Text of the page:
Unlike so many others, Holiday delayed gratification. He further explains that over the next few years, he'd learn things and have experiences allowing him to become the person that could write The Obstacle Is the Way.
Could he have written a great book at age 22? Probably.
Would it have been a classic? Probably not.
The question is: Do you really believe you could create a classic?
Or, do you believe you can create something truly impactful?
Rather than just "starting a business," do you believe you can create something truly important?
Do you really believe in yourself?
This may sound like a trite question. But it's serious.
Of course you believe you could create something. But I'm talking about something real. Something of enduring quality. Something truly great.
Do you believe YOU could do that? Or would you rather create something quick and inferior, but that gives you a false sense of achievement?
Said Tony Robbins: Life gives you exactly what you ask of it, no more and no less. You get in life what you're willing to tolerate. It's all about your personal standards.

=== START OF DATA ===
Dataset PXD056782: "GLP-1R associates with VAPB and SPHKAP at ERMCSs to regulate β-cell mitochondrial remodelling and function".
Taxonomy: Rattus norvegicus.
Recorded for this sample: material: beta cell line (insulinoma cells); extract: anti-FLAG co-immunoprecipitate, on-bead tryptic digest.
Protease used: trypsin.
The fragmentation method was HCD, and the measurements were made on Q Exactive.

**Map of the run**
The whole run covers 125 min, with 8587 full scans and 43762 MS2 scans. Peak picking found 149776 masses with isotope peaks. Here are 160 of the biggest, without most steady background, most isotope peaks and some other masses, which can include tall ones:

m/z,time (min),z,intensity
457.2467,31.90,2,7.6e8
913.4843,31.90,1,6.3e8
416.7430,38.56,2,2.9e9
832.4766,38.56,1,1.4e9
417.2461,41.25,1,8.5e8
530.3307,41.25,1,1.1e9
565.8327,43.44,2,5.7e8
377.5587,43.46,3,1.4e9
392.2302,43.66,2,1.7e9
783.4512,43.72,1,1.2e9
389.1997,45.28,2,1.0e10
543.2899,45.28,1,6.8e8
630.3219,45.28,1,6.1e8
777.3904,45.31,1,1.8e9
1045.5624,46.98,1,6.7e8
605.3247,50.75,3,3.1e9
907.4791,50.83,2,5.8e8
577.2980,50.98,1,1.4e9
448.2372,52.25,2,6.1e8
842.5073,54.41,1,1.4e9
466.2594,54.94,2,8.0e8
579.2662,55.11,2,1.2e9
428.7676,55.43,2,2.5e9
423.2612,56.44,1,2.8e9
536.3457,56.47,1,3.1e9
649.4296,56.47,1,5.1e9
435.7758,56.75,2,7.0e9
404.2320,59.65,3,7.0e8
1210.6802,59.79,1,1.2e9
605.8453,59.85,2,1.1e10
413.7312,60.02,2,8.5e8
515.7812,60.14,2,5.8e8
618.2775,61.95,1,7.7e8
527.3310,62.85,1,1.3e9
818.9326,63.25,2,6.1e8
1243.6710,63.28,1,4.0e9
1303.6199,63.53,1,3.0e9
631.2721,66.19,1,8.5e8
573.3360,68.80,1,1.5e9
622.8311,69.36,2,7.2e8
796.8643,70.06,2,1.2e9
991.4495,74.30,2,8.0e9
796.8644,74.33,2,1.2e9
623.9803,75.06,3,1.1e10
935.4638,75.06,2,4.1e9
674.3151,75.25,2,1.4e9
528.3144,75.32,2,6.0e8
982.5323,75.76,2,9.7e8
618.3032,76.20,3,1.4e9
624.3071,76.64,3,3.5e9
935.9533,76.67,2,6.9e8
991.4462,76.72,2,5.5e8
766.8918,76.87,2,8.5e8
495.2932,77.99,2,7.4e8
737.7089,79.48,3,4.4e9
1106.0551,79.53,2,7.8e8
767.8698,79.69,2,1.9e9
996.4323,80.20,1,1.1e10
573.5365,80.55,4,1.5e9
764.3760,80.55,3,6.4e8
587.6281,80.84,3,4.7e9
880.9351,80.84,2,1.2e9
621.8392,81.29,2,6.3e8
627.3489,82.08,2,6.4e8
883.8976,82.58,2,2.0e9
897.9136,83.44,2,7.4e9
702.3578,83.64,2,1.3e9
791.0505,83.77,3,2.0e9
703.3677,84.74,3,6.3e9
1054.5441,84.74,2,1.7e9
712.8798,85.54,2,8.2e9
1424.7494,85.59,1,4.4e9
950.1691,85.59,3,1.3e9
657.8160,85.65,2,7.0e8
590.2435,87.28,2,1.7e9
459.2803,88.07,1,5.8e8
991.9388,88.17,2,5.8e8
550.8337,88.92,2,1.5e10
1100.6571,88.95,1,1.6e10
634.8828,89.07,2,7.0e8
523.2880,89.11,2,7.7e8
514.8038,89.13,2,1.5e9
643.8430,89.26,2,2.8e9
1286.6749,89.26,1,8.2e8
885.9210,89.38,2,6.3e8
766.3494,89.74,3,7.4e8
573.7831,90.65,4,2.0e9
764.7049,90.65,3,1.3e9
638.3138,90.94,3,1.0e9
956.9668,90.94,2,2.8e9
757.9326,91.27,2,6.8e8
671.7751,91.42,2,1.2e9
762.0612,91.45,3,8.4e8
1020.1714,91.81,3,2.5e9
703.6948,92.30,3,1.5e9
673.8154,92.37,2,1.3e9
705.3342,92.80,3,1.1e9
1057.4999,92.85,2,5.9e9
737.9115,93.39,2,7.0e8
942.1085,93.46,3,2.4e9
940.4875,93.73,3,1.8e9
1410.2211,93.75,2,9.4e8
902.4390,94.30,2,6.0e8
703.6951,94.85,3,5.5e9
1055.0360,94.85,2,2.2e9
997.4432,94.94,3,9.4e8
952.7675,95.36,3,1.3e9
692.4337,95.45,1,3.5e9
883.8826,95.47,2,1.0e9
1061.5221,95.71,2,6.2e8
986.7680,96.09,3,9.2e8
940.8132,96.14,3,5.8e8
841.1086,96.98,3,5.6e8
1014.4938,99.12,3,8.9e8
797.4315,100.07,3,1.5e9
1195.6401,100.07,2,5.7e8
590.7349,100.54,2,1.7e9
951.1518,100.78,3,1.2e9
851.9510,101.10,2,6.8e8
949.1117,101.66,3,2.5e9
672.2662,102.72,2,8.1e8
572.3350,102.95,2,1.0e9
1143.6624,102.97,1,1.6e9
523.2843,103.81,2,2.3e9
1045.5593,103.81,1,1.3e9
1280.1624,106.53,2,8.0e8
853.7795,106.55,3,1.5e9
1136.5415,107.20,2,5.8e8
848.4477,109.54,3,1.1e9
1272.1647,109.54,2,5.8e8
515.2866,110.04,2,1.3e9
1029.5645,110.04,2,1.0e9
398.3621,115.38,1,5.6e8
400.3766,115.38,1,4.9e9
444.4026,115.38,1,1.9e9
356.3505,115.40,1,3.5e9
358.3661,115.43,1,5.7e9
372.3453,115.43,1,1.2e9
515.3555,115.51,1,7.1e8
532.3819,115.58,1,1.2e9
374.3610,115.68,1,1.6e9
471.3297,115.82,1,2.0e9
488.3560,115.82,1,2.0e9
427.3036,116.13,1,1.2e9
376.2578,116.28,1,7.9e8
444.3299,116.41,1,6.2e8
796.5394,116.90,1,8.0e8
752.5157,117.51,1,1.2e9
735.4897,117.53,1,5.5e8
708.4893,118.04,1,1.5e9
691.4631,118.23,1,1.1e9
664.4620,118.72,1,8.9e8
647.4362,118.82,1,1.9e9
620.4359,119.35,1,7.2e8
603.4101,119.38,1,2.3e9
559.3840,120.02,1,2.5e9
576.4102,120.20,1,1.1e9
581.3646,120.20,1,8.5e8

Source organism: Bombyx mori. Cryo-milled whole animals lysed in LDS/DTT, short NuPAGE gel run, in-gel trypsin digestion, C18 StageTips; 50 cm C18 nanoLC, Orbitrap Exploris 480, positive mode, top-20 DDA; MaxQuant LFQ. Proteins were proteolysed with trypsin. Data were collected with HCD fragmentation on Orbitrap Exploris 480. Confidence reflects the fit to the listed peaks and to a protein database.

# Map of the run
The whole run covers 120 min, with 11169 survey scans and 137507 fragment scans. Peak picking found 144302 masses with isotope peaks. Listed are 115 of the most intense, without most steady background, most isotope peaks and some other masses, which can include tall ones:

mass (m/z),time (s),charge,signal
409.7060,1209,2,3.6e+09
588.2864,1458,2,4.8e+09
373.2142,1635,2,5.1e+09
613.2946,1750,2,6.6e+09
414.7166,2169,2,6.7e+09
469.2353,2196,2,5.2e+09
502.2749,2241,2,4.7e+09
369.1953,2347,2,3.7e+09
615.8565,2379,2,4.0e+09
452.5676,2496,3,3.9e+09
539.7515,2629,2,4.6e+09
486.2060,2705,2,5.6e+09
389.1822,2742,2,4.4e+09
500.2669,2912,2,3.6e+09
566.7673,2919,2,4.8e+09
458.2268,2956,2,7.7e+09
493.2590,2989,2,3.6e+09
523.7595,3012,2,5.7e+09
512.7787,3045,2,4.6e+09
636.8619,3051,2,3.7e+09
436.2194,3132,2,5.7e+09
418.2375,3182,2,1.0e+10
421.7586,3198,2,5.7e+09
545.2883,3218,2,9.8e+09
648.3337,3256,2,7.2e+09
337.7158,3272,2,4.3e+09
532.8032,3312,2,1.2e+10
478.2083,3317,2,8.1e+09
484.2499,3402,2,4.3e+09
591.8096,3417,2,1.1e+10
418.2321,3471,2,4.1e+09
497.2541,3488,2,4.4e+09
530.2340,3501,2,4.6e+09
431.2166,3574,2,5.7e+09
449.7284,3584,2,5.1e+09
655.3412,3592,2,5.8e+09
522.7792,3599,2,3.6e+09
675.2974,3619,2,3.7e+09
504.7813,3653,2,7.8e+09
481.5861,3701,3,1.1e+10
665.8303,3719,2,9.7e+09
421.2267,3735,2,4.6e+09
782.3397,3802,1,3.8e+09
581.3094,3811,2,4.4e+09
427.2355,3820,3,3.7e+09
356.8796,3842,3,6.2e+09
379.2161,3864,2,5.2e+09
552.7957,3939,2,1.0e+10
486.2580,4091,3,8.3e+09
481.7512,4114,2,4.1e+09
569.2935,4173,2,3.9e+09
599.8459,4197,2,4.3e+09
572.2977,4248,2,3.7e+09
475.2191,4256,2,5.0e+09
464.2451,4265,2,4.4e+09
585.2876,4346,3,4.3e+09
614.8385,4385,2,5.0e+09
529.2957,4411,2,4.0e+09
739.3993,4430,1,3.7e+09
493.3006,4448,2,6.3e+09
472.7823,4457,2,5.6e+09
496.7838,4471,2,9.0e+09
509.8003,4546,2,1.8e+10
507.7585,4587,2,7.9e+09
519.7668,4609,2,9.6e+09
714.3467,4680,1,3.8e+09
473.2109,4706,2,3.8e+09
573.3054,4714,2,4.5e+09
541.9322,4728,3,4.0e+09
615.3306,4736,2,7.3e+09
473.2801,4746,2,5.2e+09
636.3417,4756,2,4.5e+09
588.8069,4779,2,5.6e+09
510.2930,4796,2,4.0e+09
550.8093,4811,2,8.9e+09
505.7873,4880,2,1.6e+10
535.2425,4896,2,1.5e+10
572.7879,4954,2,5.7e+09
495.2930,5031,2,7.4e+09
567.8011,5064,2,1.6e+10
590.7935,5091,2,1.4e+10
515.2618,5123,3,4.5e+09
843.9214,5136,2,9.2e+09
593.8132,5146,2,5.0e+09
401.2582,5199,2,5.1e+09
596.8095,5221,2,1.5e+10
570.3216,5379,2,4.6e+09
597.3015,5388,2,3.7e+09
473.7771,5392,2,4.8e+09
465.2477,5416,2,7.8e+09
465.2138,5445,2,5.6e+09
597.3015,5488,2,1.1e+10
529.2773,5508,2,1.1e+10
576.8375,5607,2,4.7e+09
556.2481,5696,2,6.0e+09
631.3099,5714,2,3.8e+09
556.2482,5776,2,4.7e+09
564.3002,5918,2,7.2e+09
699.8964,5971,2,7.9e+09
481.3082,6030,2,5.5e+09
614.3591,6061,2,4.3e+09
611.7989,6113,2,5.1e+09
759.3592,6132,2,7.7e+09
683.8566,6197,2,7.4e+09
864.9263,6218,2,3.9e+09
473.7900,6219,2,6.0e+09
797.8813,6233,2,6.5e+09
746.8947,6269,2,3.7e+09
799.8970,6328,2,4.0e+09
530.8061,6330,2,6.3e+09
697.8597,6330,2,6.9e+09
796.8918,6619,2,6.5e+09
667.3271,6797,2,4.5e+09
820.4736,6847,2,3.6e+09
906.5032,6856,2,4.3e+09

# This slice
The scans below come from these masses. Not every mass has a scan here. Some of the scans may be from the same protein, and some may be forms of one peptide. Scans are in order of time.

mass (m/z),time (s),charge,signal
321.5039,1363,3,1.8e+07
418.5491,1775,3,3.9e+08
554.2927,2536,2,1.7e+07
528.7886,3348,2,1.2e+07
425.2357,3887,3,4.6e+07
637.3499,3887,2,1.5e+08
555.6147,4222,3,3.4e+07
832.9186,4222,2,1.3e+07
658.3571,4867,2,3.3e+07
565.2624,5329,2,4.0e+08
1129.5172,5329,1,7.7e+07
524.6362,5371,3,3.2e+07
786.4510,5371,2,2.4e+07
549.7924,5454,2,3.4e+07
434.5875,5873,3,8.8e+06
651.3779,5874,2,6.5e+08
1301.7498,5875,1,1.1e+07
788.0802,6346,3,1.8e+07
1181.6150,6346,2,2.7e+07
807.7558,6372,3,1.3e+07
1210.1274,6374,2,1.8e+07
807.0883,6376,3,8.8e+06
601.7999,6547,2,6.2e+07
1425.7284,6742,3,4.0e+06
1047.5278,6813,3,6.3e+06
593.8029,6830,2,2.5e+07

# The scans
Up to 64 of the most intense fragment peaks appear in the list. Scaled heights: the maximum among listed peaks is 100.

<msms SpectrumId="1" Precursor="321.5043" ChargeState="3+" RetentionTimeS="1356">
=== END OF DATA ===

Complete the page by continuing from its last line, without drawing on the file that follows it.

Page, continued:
Most people get less in life than their potential because they have low standards for themselves and those around them.
The greatest reward for delayed gratification is who you become. It's not necessarily about the work you do. More, it's that you became someone who could do work at that level.
Your work is a reflection of you. Who you become determines the quality of your work. The quality of your work influences the lives of other people.
You'll Know When It's the Right Time
An obvious objection, or question, you should be having right now is: What if I wait too long?
Waiting to act and delaying gratification are two completely different things. Perfectionism is not delaying gratification. Perfectionism is a disease that leads to procrastination and waiting.
The time to act becomes painfully obvious, not only based on intrinsic feelings, but also based on external demand. It's not enough to feel ready. There must be clear evidence that you are ready. That can only occur through experience in the real world and not merely in your head.